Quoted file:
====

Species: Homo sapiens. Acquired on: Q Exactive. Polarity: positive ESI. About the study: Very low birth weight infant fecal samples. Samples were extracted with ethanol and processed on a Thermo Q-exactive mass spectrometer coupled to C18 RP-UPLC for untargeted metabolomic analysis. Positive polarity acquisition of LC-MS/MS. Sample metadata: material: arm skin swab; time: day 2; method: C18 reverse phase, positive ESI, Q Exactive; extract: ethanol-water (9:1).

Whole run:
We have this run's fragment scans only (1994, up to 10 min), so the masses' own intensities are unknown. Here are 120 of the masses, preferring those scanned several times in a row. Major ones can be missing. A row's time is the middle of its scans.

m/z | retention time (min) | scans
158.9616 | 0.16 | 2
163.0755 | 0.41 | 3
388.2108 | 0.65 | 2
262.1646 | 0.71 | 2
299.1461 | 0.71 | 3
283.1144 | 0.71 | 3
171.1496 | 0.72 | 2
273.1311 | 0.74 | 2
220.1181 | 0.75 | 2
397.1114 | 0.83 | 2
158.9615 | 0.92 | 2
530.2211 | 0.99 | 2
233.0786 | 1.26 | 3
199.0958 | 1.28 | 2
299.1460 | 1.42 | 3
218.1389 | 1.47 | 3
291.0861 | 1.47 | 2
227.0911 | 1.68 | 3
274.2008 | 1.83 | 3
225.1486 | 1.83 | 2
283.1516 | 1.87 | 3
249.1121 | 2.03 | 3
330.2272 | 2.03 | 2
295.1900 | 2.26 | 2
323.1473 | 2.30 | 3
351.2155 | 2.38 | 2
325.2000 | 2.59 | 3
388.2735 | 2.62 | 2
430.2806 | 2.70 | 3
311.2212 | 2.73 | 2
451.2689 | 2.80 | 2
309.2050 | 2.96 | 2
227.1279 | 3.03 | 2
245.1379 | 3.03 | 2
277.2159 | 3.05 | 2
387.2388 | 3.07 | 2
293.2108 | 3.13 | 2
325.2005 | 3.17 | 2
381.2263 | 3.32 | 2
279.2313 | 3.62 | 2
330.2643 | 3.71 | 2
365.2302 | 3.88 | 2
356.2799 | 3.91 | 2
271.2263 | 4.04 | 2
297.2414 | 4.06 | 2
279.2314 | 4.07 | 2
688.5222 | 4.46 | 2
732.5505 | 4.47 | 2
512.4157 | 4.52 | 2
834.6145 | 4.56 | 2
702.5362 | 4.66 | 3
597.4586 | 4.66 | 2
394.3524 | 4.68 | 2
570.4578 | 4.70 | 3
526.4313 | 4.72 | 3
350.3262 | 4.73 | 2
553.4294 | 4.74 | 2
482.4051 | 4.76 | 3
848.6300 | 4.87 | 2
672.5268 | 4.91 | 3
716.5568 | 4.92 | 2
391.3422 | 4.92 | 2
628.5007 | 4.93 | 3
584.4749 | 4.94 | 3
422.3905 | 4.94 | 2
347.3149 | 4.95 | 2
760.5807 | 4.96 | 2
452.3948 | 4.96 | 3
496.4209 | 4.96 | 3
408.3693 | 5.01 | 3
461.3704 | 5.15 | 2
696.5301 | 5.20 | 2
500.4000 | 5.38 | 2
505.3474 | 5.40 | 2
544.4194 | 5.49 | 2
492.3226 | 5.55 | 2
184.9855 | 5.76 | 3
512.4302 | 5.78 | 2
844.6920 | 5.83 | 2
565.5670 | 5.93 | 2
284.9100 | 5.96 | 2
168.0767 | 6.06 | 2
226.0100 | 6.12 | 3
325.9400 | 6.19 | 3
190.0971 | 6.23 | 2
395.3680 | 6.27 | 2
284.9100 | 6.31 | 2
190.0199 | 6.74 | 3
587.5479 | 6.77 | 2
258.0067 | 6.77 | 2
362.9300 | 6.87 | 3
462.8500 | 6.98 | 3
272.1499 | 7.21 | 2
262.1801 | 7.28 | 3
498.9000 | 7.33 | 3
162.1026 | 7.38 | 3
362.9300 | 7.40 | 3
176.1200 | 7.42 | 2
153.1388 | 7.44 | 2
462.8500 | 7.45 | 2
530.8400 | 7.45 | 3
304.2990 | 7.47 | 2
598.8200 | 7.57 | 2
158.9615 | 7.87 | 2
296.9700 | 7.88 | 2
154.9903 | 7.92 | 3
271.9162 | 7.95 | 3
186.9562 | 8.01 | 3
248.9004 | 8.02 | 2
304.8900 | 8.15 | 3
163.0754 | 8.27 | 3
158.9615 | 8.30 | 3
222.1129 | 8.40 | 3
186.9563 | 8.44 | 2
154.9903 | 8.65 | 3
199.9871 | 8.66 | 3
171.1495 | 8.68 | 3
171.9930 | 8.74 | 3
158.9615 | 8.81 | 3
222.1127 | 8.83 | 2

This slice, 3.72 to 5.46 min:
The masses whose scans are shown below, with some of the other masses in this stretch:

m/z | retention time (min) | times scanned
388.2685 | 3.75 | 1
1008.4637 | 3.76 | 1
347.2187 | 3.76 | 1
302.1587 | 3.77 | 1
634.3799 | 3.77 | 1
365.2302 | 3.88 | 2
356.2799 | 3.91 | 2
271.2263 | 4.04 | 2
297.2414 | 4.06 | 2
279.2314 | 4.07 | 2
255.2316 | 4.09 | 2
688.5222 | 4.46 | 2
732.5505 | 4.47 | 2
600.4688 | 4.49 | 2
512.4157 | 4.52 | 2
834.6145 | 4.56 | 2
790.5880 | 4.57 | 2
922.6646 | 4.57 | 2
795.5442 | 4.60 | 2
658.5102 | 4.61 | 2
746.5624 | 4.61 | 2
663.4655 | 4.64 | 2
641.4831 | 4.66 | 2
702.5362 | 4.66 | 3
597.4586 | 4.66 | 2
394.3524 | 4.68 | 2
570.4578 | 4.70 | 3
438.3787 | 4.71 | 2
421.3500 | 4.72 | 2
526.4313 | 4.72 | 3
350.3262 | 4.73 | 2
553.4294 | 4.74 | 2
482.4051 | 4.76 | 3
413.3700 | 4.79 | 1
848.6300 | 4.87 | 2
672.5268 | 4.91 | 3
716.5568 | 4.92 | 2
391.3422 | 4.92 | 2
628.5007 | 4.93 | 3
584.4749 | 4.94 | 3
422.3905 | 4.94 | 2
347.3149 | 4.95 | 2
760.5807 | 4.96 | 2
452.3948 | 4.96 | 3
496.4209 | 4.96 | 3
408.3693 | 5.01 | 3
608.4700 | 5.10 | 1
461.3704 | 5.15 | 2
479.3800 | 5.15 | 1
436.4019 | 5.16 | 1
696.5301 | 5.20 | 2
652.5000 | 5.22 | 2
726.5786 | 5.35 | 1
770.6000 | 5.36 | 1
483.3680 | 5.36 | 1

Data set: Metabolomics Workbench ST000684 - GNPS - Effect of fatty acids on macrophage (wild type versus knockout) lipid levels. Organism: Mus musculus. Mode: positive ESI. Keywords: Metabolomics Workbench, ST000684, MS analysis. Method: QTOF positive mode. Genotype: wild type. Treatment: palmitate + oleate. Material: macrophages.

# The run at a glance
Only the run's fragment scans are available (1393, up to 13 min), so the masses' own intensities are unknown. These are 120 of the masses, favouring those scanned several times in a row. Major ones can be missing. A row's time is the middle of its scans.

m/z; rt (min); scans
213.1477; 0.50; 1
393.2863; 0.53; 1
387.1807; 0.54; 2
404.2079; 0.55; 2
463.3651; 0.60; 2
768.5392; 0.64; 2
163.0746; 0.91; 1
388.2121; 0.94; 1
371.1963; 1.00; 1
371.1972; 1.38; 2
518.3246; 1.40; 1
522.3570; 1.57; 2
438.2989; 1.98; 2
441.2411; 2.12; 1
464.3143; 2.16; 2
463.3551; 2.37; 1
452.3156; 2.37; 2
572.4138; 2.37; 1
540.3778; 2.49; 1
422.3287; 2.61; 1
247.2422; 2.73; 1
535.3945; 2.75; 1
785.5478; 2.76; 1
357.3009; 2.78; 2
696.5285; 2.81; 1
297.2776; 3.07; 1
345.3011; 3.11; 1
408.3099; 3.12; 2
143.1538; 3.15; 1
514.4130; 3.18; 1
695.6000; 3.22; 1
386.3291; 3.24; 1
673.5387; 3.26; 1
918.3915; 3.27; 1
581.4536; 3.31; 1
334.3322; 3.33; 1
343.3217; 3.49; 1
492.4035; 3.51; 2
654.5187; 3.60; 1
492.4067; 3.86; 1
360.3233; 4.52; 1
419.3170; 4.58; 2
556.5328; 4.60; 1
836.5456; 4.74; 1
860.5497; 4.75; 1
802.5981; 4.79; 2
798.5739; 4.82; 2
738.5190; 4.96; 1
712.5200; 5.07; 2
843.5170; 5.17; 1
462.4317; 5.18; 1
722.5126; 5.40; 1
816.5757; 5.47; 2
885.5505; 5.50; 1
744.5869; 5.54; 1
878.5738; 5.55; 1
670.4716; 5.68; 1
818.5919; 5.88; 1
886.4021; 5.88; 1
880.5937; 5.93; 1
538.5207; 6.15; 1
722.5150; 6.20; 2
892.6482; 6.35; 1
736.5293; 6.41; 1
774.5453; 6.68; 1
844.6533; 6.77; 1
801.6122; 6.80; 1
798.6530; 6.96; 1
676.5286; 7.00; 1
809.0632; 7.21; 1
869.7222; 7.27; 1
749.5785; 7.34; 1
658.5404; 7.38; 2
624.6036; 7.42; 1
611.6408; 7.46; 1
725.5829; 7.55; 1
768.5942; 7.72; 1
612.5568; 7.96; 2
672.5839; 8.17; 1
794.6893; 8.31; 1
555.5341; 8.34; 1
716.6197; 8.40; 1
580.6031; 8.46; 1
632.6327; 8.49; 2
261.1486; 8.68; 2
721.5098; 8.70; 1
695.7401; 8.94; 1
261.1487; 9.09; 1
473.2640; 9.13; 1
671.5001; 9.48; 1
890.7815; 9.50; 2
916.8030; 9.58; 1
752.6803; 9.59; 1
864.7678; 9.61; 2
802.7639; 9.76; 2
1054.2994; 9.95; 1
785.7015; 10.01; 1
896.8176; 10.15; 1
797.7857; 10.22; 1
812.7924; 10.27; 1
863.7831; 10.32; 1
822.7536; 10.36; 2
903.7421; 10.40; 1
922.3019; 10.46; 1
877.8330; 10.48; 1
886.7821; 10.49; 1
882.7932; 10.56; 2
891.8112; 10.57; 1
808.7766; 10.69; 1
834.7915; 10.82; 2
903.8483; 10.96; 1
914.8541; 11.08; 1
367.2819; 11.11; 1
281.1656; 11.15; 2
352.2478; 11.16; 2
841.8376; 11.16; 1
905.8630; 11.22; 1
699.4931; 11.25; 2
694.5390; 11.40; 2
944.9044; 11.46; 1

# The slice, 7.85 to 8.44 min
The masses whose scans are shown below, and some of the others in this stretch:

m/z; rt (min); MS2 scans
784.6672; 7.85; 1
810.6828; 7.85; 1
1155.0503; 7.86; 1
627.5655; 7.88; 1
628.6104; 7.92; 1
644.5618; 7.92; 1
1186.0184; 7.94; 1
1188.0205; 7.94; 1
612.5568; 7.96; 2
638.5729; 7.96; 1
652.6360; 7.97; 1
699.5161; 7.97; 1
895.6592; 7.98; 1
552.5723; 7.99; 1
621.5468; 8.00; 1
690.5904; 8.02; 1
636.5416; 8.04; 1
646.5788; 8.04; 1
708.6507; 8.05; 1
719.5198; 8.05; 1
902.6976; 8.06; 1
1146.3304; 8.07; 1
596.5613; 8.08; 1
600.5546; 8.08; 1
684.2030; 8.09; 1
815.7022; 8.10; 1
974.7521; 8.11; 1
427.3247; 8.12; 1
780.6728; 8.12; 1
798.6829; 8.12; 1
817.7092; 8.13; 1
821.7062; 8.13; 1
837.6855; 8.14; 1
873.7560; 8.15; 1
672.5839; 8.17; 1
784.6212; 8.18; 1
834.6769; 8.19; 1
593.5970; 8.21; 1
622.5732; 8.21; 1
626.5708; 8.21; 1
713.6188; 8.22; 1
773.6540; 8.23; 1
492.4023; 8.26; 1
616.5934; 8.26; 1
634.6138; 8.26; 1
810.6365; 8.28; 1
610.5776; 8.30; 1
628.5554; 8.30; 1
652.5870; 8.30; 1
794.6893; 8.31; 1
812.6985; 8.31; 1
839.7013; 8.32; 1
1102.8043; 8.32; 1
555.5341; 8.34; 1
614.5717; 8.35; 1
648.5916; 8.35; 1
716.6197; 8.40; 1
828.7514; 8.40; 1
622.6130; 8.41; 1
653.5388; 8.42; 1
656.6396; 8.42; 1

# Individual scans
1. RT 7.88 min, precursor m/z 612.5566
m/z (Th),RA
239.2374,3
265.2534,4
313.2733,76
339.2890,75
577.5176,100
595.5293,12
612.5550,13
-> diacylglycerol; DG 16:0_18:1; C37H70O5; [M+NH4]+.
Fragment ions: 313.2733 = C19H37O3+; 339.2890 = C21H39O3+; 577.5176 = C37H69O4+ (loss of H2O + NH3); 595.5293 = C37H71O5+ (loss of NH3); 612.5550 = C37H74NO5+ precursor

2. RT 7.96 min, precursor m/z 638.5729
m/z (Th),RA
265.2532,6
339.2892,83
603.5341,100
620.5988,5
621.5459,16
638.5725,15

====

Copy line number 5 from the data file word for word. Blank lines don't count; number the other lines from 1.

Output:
158.9616 | 0.16 | 2